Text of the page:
Using INT pin as both INT and Digital input simulateously

I have plenty of pins available. But I need to use as less no. of pushuttons as possible. That's the reason to use 2 pushbuttons for multiple purposes.

It seems that you have a number of spare pins so why the need to have a pin do two different things ?

These controls will be used on a control panel that I'm currently using and I have only 2 spots left on there for the switches

That's a hardware problem :grinning:

And the reason for using an interrupt ?

I suggest there is a far better way to approach what you are trying to do, you should never need to stop or pause your program. Here are some tutorials to get you started.

Blink without delay, which is in the Arduino IDE.

I think you're gonna need a bigger boat


Why not switch to a mega pro for $11

This is one reason

Reason for using Interrupt:
on pressing START button loop() will call another declared function RunAuto() / RunSemiAuto() / RunManual(). It will stay in the loop until function is completed. I need an interrupt on stop switch to get out of that loop and move to another page of LCD in display "PAUSED". I can't scan for pushbuttons as above function will stay in while loop.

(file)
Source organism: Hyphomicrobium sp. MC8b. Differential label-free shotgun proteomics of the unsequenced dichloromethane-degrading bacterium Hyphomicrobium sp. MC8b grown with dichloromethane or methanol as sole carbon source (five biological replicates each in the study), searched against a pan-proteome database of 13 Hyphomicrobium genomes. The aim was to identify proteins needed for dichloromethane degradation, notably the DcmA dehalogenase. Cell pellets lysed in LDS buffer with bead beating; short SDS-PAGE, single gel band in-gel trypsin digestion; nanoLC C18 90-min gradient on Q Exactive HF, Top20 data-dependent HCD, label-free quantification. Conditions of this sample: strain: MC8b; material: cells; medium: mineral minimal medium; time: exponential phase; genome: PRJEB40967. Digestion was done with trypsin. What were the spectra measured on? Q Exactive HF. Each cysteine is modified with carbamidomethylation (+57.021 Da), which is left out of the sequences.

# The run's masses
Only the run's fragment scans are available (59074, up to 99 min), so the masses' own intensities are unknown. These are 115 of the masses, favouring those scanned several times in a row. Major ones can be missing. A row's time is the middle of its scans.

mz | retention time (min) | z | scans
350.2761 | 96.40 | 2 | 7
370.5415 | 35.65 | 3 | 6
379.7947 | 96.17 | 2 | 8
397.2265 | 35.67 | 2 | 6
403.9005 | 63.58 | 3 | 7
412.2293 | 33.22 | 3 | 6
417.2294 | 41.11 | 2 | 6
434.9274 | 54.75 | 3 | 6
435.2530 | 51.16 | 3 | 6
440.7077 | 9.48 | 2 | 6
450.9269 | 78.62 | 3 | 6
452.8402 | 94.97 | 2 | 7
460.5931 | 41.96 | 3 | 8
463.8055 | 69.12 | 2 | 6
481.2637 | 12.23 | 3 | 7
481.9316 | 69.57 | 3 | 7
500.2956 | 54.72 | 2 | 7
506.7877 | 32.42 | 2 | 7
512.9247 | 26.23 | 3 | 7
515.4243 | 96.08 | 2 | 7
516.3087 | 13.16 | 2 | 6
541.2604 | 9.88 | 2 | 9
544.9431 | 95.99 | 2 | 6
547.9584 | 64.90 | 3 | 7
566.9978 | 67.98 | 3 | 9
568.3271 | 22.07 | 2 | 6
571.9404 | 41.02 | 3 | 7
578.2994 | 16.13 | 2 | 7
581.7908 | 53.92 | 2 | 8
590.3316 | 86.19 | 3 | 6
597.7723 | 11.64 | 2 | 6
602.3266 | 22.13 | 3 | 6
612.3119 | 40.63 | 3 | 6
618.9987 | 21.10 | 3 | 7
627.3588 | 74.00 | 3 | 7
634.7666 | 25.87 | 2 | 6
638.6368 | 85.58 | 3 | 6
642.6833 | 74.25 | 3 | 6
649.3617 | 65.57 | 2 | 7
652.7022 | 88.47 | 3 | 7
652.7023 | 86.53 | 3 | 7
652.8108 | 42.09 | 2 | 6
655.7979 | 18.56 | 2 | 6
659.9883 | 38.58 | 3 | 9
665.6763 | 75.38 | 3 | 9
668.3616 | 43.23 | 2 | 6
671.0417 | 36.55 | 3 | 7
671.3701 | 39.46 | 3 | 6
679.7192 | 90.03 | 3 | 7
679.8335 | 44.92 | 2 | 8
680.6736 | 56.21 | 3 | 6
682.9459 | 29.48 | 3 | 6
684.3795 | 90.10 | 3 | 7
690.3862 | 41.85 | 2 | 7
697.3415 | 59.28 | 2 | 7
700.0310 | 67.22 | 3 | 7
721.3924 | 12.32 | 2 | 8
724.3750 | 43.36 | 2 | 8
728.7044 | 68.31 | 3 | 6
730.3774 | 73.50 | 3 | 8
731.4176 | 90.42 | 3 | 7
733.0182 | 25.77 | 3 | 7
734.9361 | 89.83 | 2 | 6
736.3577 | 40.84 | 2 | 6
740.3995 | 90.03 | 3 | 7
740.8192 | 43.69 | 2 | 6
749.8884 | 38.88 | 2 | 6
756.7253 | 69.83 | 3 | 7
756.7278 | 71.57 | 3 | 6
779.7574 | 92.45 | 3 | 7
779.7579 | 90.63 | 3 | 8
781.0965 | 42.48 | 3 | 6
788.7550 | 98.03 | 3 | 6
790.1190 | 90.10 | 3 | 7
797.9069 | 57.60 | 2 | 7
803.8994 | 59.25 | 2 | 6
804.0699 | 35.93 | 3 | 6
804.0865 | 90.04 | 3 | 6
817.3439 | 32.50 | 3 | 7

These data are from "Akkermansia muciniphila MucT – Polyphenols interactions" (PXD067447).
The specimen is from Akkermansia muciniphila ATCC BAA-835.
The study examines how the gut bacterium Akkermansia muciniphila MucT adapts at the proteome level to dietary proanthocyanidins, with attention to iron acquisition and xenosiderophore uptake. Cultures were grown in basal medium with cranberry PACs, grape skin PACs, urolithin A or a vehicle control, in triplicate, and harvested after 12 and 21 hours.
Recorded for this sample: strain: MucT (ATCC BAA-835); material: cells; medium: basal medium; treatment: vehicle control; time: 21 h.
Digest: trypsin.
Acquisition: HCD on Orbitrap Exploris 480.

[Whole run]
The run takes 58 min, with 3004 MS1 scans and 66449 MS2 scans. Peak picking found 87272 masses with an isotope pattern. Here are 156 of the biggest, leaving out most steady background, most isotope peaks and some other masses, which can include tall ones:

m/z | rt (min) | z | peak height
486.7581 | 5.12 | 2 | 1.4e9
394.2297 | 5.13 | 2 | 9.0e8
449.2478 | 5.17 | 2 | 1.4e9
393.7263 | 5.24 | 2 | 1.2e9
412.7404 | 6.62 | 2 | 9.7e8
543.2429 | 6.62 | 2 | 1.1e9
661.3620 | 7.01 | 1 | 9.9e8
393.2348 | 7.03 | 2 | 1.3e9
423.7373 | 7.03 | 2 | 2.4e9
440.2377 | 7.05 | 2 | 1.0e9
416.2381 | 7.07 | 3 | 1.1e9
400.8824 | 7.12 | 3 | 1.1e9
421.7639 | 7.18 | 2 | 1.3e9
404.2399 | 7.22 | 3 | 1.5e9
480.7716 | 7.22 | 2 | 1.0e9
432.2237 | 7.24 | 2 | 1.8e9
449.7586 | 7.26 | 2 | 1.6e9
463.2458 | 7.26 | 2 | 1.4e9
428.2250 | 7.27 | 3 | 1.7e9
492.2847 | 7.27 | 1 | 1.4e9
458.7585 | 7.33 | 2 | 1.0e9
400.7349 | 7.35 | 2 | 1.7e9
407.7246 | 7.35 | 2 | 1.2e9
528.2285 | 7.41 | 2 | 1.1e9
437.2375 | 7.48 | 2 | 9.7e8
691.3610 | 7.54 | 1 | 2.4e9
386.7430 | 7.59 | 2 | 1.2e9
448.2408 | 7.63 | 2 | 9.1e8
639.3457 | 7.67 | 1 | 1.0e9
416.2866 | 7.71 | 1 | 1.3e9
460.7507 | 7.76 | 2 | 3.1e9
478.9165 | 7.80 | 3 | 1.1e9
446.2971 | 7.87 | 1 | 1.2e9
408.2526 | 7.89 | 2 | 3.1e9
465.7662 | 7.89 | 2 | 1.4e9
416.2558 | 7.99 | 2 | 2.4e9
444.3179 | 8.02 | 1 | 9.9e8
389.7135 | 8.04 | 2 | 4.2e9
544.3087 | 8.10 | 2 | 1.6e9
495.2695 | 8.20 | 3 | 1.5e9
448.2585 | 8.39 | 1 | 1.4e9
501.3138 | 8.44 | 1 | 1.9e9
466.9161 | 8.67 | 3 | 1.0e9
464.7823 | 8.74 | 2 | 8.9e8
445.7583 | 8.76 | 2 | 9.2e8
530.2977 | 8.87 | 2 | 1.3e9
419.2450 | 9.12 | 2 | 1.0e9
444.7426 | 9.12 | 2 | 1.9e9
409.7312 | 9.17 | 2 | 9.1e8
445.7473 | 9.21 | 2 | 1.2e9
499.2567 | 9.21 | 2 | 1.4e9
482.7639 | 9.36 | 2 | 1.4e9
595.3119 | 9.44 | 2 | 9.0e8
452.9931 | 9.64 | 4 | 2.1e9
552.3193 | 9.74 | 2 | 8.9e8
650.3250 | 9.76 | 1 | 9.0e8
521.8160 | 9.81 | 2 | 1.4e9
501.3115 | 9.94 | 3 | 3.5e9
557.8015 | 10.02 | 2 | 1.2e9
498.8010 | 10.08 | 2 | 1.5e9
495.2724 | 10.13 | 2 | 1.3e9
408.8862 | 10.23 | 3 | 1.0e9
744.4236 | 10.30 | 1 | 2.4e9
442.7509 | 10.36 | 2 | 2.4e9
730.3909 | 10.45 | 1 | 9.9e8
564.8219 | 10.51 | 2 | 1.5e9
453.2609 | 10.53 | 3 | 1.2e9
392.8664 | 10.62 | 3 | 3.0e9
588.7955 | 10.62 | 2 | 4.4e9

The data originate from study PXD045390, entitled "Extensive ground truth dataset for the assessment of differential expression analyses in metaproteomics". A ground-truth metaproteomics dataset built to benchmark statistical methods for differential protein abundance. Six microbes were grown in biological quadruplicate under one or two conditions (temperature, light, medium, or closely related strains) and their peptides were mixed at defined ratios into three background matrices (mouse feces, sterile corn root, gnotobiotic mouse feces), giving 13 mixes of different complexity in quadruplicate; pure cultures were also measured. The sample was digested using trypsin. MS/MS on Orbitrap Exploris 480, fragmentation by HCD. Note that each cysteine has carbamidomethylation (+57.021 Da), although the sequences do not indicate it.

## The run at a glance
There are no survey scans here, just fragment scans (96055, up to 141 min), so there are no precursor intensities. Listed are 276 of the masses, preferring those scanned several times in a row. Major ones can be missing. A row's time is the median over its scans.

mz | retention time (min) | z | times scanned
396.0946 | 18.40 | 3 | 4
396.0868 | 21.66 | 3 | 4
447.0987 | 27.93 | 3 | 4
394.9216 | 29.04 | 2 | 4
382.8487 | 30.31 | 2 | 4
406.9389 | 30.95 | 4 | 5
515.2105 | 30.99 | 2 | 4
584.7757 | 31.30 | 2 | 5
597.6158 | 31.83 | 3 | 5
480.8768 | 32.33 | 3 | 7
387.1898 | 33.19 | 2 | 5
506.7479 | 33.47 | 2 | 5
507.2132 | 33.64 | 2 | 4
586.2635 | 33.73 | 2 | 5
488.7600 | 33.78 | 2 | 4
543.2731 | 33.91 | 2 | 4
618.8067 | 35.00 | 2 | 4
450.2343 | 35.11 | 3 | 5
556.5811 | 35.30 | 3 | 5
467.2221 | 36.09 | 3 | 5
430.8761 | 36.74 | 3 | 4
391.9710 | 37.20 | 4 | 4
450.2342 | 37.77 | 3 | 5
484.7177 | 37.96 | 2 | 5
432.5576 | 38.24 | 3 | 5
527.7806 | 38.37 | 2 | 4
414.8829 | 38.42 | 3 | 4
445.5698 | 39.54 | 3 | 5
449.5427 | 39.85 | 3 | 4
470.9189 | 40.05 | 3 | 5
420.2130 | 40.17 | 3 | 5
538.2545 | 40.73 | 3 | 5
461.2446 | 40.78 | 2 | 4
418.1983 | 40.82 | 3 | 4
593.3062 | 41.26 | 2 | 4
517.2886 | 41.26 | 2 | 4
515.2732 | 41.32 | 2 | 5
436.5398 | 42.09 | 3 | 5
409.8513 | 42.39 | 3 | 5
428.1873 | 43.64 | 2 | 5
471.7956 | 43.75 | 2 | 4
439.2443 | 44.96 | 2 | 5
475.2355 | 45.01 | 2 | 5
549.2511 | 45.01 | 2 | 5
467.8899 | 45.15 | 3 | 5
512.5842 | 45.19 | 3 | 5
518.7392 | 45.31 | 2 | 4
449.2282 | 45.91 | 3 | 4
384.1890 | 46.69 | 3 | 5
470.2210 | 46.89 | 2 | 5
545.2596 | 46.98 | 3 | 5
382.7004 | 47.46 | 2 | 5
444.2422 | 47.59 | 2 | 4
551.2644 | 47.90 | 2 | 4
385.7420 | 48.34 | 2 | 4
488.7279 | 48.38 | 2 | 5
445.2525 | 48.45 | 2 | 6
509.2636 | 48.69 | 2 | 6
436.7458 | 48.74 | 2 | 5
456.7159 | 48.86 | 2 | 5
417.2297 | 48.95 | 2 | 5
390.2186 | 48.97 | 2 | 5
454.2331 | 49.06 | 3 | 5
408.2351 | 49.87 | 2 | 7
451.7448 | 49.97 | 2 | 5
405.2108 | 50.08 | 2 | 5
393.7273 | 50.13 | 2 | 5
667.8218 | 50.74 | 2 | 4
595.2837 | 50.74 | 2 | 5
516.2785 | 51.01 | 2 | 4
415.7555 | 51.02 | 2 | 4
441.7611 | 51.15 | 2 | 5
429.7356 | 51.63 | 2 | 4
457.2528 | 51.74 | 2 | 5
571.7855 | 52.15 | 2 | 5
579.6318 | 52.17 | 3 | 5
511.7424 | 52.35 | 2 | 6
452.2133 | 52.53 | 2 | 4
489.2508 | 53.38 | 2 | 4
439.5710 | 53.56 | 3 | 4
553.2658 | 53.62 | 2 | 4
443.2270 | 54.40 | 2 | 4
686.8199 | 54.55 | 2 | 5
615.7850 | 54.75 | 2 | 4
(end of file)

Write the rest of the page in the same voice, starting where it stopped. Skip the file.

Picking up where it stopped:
About Hardware Problem: I'm avoiding to strip off entire control panel just to add extra switch. And if it can be avoided with cleaver piece of code that'll be great!

Well, you could of course scan for button presses anywhere in the code, or you could avoid the use of blocking functions to avoid the need to do so in multiple places

Suppose that you do use an interrupt. What is it going to do when the ISR runs ?

INTzeroY
Figure-1:

1. Before using pinBut as a digital input device, just execute the following codes:

detachInterrupt();  //interrupt pin goes back to digital IO mode
pinMode(2, INPUT_PULLUP);
-----do waht ever you have-------------
attachInterrupt(digitalPinToInterrupt(2), ISRINTZER0, FALLING); //Dpin-2 is back to interrupt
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I'm planning to include a function Pause() which will execute on INT from PAUSE pin.
Pause()
{
turn motor OFF
update screen
wait until button is pressed
turn motor ON
update screen
}
By using ISR,I don't need to include push-button scanner in every loop of RunAuto() function. There are many loops in these functions. Also bigger problem is I need to keep track of every single variable depending upon in which loop the PAUSE button is pressed.

I'll definitely try this! Thanks!

Look into state machines. Sounds like you need to implement one. Also, you might benefit from understand the basics of non-blocking code and object oriented programming
What you want can been done, without interrupts, just by having your code scan buttons pretty much all the time. But it probably requires some fundamental changes into how you think about code.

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Thanks for the suggestion! I'll defiitely check that.